Rock royalty Garbage lit up the stage of the Fillmore in New Orleans, playing to a packed house to celebrate Version 2.0‘s 20th anniversary.
Garbage is impossible to fit in a genre. When they arrived on the scene back in 1993, they provided a sound that was so unique, no one knew how to categorize it. Musicians/producers Butch Vig, Duke Erikson, and Steve Marker wanted a strong female lead. They found it in Scottish singer Shirley Manson, who became the female singer many outcast girls emulated (and still do).
Opening the evening was Austin, TX punk rockers Pleasure Venom. This was their first show with Garbage and unfortunately, they had some equipment issues after the first song that caused a delay in their performance, but they were true pros in the face of the problems. They kept the audience engaged while fixing the issues. The audience showed support by cheering once the problem was resolved and the rest of the performance went off without any more complications. Lead singer Audrey Campbell’s vocals were like a gravel truck rumbling down a dirt road. She belted out each song like she was there to slay every note. They fit perfectly with the garage-punk aesthetic of the band. They were fun to watch and even more fun to hear.After a very brief set change, the lights dimmed and the audience began to cheer as drummer Vig, guitarists Erikson and Marker, and bassist Eric Avery took the stage. But it was Shirley Manson who held their attention. Dressed as a Blade Runner-esque warrior, she opened the show with “Control” and she definitely embodied the song’s title. Between lyrics, she circled the stage like a panther waiting to attack.
Although the light show complimented the music beautifully, the stage was minimal, which is how it should be for a band as tight and captivating as Garbage. While hits like “#1 Crush” and “Stupid Girl” were awesome to hear, it was the lesser known songs that really managed to steal the spotlight and prove why Garbage has always been an innovative band. The songs and their themes are as relevant today as they were twenty years ago. As Manson said, “B sides make it where we come from.” Combining the song “Wicked Ways,” with lyrics like “I’d keep my promises if only I could, You count your blessings that I can’t rely on you,” with Depeche Mode’s “Personal Jesus” only solidified Garbage as a band that has always been ahead of its time.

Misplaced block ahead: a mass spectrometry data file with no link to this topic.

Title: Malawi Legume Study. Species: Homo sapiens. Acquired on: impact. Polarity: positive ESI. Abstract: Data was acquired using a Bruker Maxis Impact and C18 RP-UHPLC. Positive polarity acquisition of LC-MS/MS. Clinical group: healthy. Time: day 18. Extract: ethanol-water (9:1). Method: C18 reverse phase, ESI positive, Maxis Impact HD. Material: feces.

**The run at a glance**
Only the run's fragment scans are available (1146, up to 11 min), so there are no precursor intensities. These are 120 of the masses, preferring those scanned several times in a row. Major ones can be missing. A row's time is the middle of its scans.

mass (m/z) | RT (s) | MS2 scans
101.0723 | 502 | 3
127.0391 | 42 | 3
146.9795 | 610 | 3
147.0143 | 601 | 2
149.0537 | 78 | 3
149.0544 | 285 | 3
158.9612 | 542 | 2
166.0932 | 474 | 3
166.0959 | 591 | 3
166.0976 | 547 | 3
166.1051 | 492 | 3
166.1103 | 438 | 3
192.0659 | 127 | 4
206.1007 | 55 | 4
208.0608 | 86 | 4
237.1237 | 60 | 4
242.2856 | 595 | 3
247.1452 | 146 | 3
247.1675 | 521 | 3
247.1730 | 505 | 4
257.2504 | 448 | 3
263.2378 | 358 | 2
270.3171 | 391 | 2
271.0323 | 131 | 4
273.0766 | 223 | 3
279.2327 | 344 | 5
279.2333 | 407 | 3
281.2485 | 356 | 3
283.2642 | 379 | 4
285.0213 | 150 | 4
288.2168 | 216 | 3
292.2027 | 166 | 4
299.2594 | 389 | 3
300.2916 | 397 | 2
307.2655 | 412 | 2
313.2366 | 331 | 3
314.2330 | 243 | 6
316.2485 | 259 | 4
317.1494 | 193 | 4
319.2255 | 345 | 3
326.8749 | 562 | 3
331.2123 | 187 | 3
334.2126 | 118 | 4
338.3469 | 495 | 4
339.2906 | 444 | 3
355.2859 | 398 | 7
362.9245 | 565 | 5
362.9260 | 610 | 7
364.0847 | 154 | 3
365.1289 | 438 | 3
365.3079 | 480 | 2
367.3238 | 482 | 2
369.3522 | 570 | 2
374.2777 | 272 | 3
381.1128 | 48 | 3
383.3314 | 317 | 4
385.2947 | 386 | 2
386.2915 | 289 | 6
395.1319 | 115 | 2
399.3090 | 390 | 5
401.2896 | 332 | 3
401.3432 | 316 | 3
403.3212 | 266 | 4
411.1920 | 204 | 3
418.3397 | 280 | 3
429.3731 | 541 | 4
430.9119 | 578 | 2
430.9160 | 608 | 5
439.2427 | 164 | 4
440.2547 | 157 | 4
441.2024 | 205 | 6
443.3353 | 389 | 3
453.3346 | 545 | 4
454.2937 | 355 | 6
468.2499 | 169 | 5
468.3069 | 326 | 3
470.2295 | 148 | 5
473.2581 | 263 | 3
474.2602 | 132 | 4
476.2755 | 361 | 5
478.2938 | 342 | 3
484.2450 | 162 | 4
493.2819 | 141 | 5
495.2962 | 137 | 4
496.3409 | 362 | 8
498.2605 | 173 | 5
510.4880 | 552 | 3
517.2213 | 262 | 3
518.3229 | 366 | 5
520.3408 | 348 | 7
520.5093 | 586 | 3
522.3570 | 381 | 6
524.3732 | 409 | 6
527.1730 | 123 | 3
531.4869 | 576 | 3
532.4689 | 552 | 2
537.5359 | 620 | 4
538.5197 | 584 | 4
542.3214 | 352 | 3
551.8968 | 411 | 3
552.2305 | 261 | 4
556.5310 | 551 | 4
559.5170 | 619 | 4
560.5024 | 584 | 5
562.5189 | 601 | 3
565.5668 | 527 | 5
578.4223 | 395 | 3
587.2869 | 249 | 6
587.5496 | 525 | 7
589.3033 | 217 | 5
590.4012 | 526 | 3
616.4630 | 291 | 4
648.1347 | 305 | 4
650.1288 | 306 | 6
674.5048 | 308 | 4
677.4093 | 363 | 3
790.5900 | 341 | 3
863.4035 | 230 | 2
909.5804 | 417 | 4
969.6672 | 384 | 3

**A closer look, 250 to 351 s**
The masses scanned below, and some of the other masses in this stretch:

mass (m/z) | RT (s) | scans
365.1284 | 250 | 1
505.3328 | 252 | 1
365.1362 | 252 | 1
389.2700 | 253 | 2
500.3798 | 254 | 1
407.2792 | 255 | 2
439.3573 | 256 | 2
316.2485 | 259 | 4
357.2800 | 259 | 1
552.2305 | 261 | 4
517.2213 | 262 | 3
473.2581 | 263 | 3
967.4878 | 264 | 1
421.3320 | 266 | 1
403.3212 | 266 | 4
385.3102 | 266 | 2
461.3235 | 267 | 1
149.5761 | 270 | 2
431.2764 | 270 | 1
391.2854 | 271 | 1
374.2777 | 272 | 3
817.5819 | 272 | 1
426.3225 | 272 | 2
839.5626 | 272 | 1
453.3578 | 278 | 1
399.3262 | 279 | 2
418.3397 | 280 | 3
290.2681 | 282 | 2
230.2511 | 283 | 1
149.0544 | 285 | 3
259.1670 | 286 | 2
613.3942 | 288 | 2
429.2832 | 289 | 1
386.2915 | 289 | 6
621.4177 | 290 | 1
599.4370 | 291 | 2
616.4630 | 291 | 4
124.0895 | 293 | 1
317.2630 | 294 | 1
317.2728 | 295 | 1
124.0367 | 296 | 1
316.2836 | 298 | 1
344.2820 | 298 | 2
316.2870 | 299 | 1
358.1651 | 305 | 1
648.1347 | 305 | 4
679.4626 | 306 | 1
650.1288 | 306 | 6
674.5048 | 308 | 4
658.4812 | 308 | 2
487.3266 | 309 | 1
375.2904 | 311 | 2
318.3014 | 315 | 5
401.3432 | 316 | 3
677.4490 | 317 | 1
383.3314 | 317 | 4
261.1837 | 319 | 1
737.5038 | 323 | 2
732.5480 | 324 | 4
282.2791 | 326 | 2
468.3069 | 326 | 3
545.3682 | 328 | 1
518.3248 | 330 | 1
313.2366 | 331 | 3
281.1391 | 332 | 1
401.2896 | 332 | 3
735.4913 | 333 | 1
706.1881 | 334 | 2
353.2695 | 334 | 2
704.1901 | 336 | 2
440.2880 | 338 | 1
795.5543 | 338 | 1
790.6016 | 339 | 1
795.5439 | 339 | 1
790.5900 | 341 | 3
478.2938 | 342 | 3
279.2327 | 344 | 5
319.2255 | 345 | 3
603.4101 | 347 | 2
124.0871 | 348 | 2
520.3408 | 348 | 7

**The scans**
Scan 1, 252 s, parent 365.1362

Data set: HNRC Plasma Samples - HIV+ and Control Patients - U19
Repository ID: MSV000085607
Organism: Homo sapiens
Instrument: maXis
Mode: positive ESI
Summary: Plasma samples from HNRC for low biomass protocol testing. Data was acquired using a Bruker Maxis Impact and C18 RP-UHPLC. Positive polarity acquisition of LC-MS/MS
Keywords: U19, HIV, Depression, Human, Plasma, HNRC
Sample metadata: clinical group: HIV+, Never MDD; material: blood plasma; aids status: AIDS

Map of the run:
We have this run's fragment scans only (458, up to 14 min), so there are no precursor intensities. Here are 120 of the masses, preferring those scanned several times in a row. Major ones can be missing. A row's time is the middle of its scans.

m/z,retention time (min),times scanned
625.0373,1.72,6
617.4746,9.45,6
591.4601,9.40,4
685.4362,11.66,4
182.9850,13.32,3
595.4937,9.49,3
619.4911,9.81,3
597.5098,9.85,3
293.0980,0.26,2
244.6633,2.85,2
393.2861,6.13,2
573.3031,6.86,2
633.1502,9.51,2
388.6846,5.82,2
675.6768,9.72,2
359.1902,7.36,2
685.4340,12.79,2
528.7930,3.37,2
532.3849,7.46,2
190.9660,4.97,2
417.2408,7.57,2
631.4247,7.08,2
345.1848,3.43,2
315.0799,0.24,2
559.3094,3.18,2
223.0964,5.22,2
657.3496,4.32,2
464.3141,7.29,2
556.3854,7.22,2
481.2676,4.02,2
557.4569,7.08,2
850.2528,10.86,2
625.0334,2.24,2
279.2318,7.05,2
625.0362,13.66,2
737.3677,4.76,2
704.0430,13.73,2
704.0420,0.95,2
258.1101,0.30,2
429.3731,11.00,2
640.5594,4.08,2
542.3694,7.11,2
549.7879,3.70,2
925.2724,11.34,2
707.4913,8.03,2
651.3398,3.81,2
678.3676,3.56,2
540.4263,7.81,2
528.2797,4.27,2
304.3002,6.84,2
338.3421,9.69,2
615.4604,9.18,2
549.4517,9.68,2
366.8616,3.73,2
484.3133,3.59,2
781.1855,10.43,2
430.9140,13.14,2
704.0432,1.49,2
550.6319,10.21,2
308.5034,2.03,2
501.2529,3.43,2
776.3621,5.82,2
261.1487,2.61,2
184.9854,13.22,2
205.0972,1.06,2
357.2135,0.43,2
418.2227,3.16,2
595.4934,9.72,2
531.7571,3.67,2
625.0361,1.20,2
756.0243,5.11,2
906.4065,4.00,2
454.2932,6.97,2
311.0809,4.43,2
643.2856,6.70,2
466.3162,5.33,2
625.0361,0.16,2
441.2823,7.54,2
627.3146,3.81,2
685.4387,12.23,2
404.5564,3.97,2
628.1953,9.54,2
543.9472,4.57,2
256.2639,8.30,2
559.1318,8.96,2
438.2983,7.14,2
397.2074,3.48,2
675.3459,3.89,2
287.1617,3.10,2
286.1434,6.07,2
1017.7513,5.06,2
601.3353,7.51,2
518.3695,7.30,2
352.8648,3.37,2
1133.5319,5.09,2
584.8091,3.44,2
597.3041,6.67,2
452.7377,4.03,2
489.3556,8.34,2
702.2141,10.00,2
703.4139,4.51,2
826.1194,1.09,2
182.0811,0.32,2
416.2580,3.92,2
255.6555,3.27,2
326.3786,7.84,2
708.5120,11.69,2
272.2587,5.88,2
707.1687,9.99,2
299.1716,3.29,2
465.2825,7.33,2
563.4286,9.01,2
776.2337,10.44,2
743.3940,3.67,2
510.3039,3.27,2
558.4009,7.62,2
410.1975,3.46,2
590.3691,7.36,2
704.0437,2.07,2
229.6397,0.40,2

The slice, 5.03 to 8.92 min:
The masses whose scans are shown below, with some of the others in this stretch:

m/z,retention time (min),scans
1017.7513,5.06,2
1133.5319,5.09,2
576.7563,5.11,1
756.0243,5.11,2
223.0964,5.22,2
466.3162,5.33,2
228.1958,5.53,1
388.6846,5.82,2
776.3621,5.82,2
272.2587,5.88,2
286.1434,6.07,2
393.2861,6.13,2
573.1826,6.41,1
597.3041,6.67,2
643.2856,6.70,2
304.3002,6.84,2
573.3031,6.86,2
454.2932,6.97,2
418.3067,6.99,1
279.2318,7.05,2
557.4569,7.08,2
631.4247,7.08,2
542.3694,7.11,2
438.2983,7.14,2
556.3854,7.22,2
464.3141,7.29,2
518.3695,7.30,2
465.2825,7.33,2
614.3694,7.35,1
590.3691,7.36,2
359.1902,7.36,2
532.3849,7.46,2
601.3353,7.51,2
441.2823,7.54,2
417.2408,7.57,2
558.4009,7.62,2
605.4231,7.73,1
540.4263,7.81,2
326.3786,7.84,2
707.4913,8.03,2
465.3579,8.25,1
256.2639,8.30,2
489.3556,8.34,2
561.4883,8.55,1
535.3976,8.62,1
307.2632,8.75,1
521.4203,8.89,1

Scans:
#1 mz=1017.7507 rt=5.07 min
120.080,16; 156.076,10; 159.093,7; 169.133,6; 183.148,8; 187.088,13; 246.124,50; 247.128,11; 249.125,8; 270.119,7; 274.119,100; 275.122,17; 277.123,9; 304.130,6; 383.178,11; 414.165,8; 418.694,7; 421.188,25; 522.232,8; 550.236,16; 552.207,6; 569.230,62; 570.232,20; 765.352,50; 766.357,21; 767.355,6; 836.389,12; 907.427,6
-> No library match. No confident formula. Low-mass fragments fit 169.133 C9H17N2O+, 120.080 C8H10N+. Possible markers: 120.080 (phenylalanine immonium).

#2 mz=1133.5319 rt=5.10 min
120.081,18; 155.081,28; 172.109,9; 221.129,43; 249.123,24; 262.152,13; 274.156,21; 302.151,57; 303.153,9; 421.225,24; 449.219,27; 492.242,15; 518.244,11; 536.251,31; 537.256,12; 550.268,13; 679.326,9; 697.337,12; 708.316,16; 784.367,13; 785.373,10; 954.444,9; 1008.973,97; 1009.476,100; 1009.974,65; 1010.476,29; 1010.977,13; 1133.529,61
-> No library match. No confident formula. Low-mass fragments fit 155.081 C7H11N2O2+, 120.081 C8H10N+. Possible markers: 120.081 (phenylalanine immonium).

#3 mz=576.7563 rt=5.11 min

Showing a vulnerability not usually seen in a front person, Manson’s moment addressing the crowd only managed to make her more endearing. When she wasn’t asking the audience for a hair tie, which someone was happy to donate, she was showing support for the openers, claiming they were “hardcore proper punk” while condemning the usual radio fodder as “pushing piss” that doesn’t “generate ideas or progression.” She also showed immense gratitude to Garbage’s fans exclaiming that they have the best fans in the world before launching into the song “Why Do You Love Me.”
Ending the set with the more recent song “Even Though Our Love is Doomed,” the band came back for an encore that started with “Bad Boyfriend” from 2005’s Bleed Like Me. They concluded the evening on a high note with their 20-year-old hit from Version 2.0 “When I Grow Up.” Let’s hope Manson and the boys never grow up and continue on their cruise to freak us out.GARBAGE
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